The trouble with the world is that the stupid are cocksure and the intelligent are full of doubt. — Bertrand Russell
The stars were bright in Chula Vista — not desert-brilliant but dazzling enough when compared to the muddy gray sky above neon-lit Hillcrest. With the water in the giant Jacuzzi just a smidge over body temperature, David and I frolicked in womblike comfort as we floated around bare-assed. It wasn’t salacious, our being naked. It was practical. We don’t own swimsuits. And it wasn’t about exhibitionism — we even waited until the sun had set so that my mother’s neighbors were less likely to spot our moon-white flesh over the fence, should they be peering.
The silence at Mom’s house was weird — as the family’s hive, I’m accustomed to its incessant buzz. Until July 4th, the last time I’d had independent access to the house had been over ten years ago.
After David and I stepped through the front door and I punched in the code Mom had provided for her alarm system, I flipped on the light switch in the living room and surveyed the clutter — evidence of three women and four children scrambling to prepare for a cross-country trip. My mother and two older sisters had left a trail that included a pile of shopping tags, pedicure paraphernalia such as polish and cotton balls, and what seemed to be the papery contents of purses turned inside out to make room for new receipts and change. David retrieved two glasses from a kitchen cupboard and walked toward the backyard with the towels and chilled rosé we’d brought from home. I took one more look around, peeking into the room in which I used to sleep, now brimming with grandchildren toys, and then joined my man in the backyard.
Mom had not only said it was okay for us to take advantage of her place while she was visiting family in New York, she’d insisted on it. My mother, who grew up in a crowded home, has a communal outlook: more is always merrier. Each weekend she urges my sisters and their offspring to occupy the four bedrooms her daughters left empty when we moved out, to swim in the pool so that its existence is not wasted, to fill the air with commotion that defines her comfort zone.
My outlook is more along the lines of “I’m sorry, but was your name on the list?” I would feel uncomfortable with anyone in my house while David and I weren’t there, and even when I am home, I am specific and particular about my company. So, despite Mom’s overt welcome, and the fact that I used to call the house home, something felt illicit about my being there, and it wasn’t our nakedness.
“This kind of reminds me of when my parents would go away for one of Jenny’s soccer tournaments,” I said. David, the bottom half of his head submerged, exhaled under the water. I took his bubbles as an indication for me to continue. “Heather and Jane had already moved out, so when Mom, Dad, and Jenny went away, I had the place to myself and my hundred closest friends. Just kidding, I don’t think I ever had a hundred people over here, though there was that one party I made flyers for.”
I doggy-paddled toward David and wrapped my arms around his neck, pretending that I was as light as air and he was carrying me. “Thing was, as good as I cleaned up, my parents would always find out about my parties,” I said.
“How’d they find out?” David asked.
“Oh, one time I left a cardboard box — you know, the case for beer — in the backyard. Another time, I think my dad found that flyer. He was also the one to discover some ceramic piece broken off the back of the toilet...I never would have noticed that. You know, little stuff.” I was blasé in the telling, deliberately leaving out the part my mother would have focused on — that my inability to conceal my delinquency was the laughingstock of the family.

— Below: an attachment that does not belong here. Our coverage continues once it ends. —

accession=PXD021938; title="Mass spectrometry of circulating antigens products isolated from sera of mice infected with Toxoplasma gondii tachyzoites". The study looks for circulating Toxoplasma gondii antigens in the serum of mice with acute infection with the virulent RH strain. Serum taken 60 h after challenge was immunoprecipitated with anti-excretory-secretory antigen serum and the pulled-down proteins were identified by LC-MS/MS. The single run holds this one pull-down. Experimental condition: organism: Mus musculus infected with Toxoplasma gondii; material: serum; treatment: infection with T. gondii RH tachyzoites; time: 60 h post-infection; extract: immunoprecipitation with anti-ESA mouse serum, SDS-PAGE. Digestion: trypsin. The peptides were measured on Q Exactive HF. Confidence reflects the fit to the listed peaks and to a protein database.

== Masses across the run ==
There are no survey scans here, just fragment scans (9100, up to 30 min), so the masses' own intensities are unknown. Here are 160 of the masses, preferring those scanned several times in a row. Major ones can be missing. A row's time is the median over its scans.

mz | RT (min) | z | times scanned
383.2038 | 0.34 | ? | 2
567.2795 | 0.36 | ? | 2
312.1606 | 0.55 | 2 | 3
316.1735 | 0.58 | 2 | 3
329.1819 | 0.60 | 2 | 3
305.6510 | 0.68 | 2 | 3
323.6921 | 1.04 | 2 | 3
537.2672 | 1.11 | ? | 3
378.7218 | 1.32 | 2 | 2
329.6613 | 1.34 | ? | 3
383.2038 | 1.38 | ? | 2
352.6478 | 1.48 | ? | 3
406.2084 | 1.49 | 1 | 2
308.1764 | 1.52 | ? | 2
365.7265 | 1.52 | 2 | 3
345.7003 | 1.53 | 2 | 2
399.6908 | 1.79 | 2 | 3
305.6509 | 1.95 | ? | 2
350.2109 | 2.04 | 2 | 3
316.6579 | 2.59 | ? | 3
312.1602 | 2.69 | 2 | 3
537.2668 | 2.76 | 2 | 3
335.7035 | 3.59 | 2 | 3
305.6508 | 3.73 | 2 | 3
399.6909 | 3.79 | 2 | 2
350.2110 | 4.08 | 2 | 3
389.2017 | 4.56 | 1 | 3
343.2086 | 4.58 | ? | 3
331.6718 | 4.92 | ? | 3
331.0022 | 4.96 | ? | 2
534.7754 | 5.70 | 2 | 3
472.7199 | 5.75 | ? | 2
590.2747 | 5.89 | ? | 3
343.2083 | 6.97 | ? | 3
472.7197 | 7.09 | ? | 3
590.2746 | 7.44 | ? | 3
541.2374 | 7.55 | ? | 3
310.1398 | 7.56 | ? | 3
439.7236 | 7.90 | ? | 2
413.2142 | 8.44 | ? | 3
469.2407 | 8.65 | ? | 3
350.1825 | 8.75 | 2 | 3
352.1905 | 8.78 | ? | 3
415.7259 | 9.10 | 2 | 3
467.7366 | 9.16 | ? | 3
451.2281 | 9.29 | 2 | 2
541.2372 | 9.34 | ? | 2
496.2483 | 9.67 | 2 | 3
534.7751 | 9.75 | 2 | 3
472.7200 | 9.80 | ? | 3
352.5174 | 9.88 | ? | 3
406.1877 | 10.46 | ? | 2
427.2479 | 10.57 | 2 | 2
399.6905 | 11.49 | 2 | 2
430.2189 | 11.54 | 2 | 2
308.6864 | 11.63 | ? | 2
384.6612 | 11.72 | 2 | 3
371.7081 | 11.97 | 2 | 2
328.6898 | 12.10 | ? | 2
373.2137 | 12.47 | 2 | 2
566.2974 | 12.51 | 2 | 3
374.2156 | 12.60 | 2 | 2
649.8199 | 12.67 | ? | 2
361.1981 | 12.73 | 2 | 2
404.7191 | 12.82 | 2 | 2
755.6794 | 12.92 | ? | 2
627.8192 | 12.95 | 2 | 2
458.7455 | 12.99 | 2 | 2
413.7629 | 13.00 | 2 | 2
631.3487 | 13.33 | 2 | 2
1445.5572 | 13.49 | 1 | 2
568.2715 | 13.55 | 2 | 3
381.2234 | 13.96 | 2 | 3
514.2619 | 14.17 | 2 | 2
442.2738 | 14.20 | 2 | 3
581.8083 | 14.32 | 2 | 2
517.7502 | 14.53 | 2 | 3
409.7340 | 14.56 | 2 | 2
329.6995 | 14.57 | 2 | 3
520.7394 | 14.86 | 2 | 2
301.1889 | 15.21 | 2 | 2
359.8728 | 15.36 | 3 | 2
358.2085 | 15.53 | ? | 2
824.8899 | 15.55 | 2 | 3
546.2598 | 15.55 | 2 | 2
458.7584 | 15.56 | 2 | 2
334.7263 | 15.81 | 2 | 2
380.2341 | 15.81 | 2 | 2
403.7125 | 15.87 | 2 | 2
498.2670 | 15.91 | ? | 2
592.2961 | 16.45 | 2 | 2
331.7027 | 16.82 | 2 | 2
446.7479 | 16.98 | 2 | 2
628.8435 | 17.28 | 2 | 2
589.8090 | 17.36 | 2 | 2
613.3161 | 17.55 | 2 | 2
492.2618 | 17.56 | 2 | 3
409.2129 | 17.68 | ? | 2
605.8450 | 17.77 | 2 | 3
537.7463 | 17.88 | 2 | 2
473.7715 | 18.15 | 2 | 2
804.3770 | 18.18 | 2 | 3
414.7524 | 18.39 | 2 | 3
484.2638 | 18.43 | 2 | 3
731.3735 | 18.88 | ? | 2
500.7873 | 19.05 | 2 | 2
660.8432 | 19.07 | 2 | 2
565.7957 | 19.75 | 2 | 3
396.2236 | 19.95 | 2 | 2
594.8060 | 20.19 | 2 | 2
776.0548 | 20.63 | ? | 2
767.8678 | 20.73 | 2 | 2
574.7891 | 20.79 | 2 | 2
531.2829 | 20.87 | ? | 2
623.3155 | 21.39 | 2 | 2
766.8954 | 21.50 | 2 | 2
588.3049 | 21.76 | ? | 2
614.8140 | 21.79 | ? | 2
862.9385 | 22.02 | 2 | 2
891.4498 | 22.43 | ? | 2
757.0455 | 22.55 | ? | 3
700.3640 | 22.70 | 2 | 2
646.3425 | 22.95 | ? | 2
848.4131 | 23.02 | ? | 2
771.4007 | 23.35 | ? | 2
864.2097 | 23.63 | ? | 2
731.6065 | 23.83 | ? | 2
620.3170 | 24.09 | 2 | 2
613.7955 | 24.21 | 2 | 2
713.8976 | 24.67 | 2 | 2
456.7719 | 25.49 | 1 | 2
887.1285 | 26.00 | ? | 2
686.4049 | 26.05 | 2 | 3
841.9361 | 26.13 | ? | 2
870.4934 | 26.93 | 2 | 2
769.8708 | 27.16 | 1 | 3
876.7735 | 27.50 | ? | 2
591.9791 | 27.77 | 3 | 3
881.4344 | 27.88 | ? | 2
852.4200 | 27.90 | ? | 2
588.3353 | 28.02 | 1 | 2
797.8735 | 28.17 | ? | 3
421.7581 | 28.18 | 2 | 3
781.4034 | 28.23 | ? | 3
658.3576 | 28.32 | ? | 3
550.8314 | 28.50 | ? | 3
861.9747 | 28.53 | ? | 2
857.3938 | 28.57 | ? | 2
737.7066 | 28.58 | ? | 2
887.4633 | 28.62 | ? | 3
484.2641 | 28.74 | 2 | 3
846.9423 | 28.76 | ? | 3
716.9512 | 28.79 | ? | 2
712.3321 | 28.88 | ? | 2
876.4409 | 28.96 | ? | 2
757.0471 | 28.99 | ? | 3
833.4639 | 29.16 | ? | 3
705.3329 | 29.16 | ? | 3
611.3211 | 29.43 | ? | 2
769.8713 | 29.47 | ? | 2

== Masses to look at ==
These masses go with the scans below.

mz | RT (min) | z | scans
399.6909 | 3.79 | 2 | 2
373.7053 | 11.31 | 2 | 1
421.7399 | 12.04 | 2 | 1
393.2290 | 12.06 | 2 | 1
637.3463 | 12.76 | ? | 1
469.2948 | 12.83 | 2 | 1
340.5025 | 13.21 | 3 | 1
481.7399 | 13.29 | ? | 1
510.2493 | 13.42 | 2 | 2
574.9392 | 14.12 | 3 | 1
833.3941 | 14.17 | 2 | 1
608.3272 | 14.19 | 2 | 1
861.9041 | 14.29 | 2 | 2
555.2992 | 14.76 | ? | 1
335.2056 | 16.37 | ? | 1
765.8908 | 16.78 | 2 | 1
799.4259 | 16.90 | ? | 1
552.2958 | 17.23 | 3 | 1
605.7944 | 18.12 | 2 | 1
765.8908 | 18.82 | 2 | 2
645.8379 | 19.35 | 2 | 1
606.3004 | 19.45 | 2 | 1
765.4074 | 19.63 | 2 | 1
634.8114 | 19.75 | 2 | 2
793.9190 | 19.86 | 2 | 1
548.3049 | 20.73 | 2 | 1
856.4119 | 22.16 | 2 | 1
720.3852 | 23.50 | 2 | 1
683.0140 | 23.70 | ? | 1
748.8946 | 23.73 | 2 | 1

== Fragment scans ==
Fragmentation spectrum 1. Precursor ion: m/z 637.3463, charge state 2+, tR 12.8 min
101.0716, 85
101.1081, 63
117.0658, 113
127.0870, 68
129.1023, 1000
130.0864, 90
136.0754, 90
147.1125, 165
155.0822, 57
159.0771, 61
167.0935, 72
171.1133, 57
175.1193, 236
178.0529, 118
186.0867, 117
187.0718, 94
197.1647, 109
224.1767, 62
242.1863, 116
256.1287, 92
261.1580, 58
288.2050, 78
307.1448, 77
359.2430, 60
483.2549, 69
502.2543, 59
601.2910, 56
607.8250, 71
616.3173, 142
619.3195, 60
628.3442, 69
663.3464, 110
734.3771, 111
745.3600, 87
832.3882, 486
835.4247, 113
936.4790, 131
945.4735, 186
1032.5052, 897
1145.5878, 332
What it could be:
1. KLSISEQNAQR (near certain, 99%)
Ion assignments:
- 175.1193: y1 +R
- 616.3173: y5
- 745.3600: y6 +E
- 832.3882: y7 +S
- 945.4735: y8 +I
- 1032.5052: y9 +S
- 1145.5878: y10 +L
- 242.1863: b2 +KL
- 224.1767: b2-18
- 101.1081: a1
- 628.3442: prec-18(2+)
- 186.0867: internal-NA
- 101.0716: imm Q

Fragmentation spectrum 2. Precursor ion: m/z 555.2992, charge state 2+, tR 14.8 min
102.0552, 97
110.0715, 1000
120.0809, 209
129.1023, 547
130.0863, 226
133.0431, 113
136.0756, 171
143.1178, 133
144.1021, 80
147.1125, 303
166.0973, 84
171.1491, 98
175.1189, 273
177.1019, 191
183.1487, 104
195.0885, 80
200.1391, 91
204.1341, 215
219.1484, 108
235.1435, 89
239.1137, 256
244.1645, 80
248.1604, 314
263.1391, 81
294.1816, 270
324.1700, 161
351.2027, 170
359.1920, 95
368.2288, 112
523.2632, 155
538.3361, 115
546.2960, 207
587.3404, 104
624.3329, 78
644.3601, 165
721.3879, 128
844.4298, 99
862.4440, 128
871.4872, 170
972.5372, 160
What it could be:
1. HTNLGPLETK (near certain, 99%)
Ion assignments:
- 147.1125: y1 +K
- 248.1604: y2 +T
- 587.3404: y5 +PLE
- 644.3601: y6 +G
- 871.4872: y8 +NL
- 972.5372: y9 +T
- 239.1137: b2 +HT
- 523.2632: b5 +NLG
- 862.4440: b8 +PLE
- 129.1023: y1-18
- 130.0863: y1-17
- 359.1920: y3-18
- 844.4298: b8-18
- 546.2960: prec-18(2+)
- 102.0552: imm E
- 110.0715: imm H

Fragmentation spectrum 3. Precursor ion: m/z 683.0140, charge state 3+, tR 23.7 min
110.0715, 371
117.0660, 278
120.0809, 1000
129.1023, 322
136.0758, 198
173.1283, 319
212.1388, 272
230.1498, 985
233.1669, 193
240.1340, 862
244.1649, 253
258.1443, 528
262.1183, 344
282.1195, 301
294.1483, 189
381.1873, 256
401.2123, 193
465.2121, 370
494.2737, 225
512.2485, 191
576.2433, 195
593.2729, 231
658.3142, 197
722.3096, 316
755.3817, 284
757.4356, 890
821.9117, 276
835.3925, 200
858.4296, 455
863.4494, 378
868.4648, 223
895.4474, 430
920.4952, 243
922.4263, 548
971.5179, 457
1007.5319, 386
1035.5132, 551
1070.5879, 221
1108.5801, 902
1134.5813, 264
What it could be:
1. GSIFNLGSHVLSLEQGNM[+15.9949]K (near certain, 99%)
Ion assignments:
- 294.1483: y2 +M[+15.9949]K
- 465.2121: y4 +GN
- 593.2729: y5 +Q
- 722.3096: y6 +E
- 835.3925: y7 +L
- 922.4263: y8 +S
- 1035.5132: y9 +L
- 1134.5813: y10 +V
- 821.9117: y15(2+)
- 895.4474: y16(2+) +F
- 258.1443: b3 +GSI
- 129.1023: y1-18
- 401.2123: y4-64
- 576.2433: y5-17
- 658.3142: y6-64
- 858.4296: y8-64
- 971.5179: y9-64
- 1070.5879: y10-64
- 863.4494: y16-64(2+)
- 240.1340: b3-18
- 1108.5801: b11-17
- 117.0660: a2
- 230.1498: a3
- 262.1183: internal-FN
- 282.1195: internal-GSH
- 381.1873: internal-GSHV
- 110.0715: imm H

I never really got in trouble for my exploits because my parents were too busy smirking at my lack of slyness to dole out a punishment. After returning home and unpacking her things one Sunday afternoon many years ago, my mother had sat me down and said, “Barb, I can’t tell if you’re doing this on purpose because you hoped I would find out or if you’re really that stupid. Or maybe you just think I’m stupid.” In response to my blank stare, she clarified, “Did you really not think I’d notice the 500 beer cans in the trash? I mean, you didn’t even bring the bin around to the front. It’s still in the backyard.” When she chuckled, I knew I was off the hook, and yet I was far from relieved.
Only twice did my parents get angry: the time Jenny’s CDs got stolen during one of my bashes and the time Dad found an empty box of condoms that were not mine...the box I’d overlooked while disposing of all party evidence...the box that rested right in the middle of an otherwise spotless, white kitchen counter. Again, my mother suspected I had some desire to be caught, perhaps to prove myself rebellious.
David snapped me from my reverie by holding up his hands in the glow of the Jacuzzi light. “I’m pruning,” he said.
“Yeah, me too. But it’s so nice out here, with the stars and everything,” I said.
Despite my reluctance, I followed David out of the water and quickly wrapped a towel around my hair and another around my body before grabbing my clothes and running inside to get dressed. David collected our wine glasses and the other items I’d left outside — two hair clips and my eyeglasses. We cleaned and returned the glasses to the cupboard, and I scanned the room to make sure we’d gotten everything — towels, my purse, our phones. I was intent on leaving no trace; even though my mother had invited us to visit in her absence, I didn’t want her to know we’d been there, or perhaps the teenager in me wanted to prove that I wasn’t too stupid to be stealthy.
I reset the alarm and locked the door. While driving home, I was feeling fairly sly until a nagging thought popped into my head. “Um, beh-beh?” David gave me his attention. “I think we might have left the empty wine bottle in the backyard.”